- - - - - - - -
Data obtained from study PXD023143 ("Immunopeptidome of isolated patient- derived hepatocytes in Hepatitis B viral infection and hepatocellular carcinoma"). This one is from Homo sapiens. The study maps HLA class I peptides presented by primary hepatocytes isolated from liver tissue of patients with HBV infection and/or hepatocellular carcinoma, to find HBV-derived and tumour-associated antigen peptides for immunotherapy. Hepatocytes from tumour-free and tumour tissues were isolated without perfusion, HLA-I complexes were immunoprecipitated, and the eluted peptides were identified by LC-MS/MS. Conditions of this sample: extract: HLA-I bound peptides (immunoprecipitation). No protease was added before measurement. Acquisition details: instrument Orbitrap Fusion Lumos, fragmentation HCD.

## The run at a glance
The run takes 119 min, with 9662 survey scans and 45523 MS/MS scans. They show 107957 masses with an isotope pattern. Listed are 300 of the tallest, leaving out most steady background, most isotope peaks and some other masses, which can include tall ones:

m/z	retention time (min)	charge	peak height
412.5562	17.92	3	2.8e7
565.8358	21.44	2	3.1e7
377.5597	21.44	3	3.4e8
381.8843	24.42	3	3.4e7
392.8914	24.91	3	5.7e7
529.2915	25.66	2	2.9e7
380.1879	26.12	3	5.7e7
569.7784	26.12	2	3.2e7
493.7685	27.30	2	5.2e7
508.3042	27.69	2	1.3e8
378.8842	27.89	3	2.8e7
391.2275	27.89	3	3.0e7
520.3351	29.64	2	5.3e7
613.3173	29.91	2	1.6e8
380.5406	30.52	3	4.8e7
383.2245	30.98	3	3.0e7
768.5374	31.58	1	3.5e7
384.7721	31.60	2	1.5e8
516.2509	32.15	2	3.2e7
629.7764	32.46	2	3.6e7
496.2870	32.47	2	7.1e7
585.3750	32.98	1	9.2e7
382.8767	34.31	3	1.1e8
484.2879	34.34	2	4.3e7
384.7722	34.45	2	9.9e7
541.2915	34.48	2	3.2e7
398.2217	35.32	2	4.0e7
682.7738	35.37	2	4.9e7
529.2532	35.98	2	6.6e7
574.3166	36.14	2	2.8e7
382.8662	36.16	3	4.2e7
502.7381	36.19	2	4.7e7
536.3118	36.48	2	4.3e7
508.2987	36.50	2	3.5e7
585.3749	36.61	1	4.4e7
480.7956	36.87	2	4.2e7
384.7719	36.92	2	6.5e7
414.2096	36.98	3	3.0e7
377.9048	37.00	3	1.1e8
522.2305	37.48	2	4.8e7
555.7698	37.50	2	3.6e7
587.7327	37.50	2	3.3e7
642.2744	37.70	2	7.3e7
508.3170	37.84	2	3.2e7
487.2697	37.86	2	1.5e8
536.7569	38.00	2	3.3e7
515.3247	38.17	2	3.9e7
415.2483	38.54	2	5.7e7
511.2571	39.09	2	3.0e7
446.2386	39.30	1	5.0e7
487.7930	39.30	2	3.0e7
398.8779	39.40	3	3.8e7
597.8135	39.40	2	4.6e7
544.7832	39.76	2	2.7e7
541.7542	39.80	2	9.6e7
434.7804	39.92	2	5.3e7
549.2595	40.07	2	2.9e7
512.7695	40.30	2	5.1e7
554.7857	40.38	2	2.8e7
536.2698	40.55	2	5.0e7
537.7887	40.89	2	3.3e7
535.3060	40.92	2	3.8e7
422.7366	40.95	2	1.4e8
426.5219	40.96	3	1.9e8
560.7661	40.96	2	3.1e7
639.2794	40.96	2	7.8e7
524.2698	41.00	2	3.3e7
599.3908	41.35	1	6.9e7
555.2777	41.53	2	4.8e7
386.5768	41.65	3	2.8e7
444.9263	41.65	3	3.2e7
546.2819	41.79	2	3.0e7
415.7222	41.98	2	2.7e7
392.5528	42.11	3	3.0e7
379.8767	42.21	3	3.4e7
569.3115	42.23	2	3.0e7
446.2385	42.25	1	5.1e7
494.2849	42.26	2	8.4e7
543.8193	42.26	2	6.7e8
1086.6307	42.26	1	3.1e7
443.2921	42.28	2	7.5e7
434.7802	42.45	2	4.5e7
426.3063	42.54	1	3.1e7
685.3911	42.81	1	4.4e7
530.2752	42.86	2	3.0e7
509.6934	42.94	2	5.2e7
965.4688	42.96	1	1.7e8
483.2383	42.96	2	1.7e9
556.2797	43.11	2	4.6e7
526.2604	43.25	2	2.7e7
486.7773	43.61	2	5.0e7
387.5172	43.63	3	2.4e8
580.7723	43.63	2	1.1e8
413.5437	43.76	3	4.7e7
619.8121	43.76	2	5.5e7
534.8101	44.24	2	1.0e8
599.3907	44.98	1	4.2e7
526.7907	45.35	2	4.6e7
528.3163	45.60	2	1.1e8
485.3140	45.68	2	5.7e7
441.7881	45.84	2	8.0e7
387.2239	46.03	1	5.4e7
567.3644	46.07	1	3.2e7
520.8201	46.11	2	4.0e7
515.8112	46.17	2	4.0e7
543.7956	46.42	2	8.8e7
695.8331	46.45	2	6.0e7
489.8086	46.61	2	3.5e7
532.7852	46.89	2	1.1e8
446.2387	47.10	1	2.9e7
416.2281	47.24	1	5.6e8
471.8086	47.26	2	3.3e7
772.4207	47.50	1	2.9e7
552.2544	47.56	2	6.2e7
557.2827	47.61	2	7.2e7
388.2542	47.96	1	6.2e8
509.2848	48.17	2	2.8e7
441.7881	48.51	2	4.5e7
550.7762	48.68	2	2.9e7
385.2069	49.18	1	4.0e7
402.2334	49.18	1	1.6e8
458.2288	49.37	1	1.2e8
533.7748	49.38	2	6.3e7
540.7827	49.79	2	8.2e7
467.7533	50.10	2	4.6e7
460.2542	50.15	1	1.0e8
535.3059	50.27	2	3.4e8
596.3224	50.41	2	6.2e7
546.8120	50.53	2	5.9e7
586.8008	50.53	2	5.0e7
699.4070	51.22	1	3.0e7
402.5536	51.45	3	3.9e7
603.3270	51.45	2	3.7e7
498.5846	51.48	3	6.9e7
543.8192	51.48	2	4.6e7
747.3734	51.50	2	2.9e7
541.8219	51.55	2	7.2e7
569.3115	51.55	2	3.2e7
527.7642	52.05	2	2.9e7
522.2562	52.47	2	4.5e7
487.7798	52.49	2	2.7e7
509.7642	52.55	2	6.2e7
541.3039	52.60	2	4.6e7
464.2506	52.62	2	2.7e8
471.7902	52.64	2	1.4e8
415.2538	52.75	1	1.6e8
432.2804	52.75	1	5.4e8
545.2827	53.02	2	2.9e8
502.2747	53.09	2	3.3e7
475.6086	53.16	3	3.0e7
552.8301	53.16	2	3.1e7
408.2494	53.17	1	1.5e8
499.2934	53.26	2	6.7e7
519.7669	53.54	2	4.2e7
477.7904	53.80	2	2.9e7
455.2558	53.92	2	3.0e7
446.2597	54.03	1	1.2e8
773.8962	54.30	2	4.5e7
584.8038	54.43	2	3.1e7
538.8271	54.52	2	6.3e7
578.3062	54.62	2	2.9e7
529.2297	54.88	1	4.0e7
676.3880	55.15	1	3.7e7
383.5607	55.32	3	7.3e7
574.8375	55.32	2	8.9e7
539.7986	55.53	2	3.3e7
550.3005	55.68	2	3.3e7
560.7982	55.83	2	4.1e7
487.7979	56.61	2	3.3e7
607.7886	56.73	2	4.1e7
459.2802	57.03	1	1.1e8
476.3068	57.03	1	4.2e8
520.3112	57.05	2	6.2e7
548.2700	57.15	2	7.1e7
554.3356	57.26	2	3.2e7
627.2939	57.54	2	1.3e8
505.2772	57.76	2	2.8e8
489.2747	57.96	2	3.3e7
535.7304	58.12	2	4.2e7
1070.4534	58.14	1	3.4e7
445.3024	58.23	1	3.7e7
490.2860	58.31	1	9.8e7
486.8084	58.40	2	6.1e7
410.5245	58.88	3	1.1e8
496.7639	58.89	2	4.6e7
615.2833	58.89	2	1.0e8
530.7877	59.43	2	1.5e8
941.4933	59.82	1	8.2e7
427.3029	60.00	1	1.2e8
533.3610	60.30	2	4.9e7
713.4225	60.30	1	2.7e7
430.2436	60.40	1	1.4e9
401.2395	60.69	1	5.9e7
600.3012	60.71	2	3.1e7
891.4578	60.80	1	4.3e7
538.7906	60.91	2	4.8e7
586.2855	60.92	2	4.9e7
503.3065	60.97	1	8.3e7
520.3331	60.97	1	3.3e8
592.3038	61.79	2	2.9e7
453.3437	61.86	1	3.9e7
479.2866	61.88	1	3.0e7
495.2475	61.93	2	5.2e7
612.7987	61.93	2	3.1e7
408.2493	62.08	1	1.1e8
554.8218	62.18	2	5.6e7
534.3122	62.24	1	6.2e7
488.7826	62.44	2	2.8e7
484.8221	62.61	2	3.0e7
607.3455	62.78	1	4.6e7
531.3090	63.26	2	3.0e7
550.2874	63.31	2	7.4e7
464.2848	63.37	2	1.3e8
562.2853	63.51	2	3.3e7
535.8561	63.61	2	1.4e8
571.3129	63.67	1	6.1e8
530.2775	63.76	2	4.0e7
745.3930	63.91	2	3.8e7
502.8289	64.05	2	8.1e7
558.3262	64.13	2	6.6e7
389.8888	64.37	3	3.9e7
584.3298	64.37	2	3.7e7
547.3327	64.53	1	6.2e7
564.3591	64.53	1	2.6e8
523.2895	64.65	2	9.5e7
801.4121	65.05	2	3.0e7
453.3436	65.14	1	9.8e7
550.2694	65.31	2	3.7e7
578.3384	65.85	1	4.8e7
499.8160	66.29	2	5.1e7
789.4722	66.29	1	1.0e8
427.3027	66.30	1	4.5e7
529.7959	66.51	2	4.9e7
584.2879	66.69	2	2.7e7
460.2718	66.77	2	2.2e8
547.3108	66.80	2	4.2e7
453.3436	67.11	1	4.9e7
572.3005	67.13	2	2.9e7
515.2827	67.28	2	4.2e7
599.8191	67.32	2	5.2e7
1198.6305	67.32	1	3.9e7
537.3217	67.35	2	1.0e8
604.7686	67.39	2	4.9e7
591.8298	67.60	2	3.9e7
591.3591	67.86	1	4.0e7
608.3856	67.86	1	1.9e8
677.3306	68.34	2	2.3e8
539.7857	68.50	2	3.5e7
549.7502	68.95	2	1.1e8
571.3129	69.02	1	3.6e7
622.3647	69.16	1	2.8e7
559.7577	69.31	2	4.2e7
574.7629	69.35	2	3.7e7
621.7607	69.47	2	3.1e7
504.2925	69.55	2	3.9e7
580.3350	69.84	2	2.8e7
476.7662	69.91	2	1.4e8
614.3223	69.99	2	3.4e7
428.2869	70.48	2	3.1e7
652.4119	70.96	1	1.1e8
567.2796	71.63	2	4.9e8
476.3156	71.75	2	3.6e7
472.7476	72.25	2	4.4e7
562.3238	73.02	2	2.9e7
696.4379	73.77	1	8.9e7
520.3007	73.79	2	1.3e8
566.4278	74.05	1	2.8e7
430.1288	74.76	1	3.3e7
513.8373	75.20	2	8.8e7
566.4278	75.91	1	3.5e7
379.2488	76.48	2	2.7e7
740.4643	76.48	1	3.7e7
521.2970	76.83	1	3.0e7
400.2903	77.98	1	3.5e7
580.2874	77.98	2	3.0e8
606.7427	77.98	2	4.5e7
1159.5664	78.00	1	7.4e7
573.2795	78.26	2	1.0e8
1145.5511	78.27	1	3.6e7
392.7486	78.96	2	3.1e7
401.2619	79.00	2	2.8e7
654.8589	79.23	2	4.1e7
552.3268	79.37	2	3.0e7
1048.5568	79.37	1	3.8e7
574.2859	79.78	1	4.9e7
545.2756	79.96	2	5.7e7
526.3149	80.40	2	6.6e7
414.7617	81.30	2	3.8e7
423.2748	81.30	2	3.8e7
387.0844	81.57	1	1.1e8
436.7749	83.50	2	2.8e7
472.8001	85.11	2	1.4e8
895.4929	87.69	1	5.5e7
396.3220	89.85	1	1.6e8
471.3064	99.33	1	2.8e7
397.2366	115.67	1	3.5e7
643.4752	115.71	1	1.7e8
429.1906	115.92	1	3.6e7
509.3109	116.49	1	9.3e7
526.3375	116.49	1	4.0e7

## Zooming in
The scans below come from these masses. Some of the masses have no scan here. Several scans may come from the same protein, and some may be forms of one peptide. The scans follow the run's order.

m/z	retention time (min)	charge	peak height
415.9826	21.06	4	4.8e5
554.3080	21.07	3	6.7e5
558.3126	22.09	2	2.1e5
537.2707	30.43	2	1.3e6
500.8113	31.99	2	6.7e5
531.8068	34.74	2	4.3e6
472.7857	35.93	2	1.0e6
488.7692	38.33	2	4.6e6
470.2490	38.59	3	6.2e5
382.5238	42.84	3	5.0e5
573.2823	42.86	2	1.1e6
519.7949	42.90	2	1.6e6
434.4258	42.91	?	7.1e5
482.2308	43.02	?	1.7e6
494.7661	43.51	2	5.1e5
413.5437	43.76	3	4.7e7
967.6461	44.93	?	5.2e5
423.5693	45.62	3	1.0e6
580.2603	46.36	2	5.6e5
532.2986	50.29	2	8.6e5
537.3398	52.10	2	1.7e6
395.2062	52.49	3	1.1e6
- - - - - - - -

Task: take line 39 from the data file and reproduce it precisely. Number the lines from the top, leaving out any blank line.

585.3749	36.61	1	4.4e7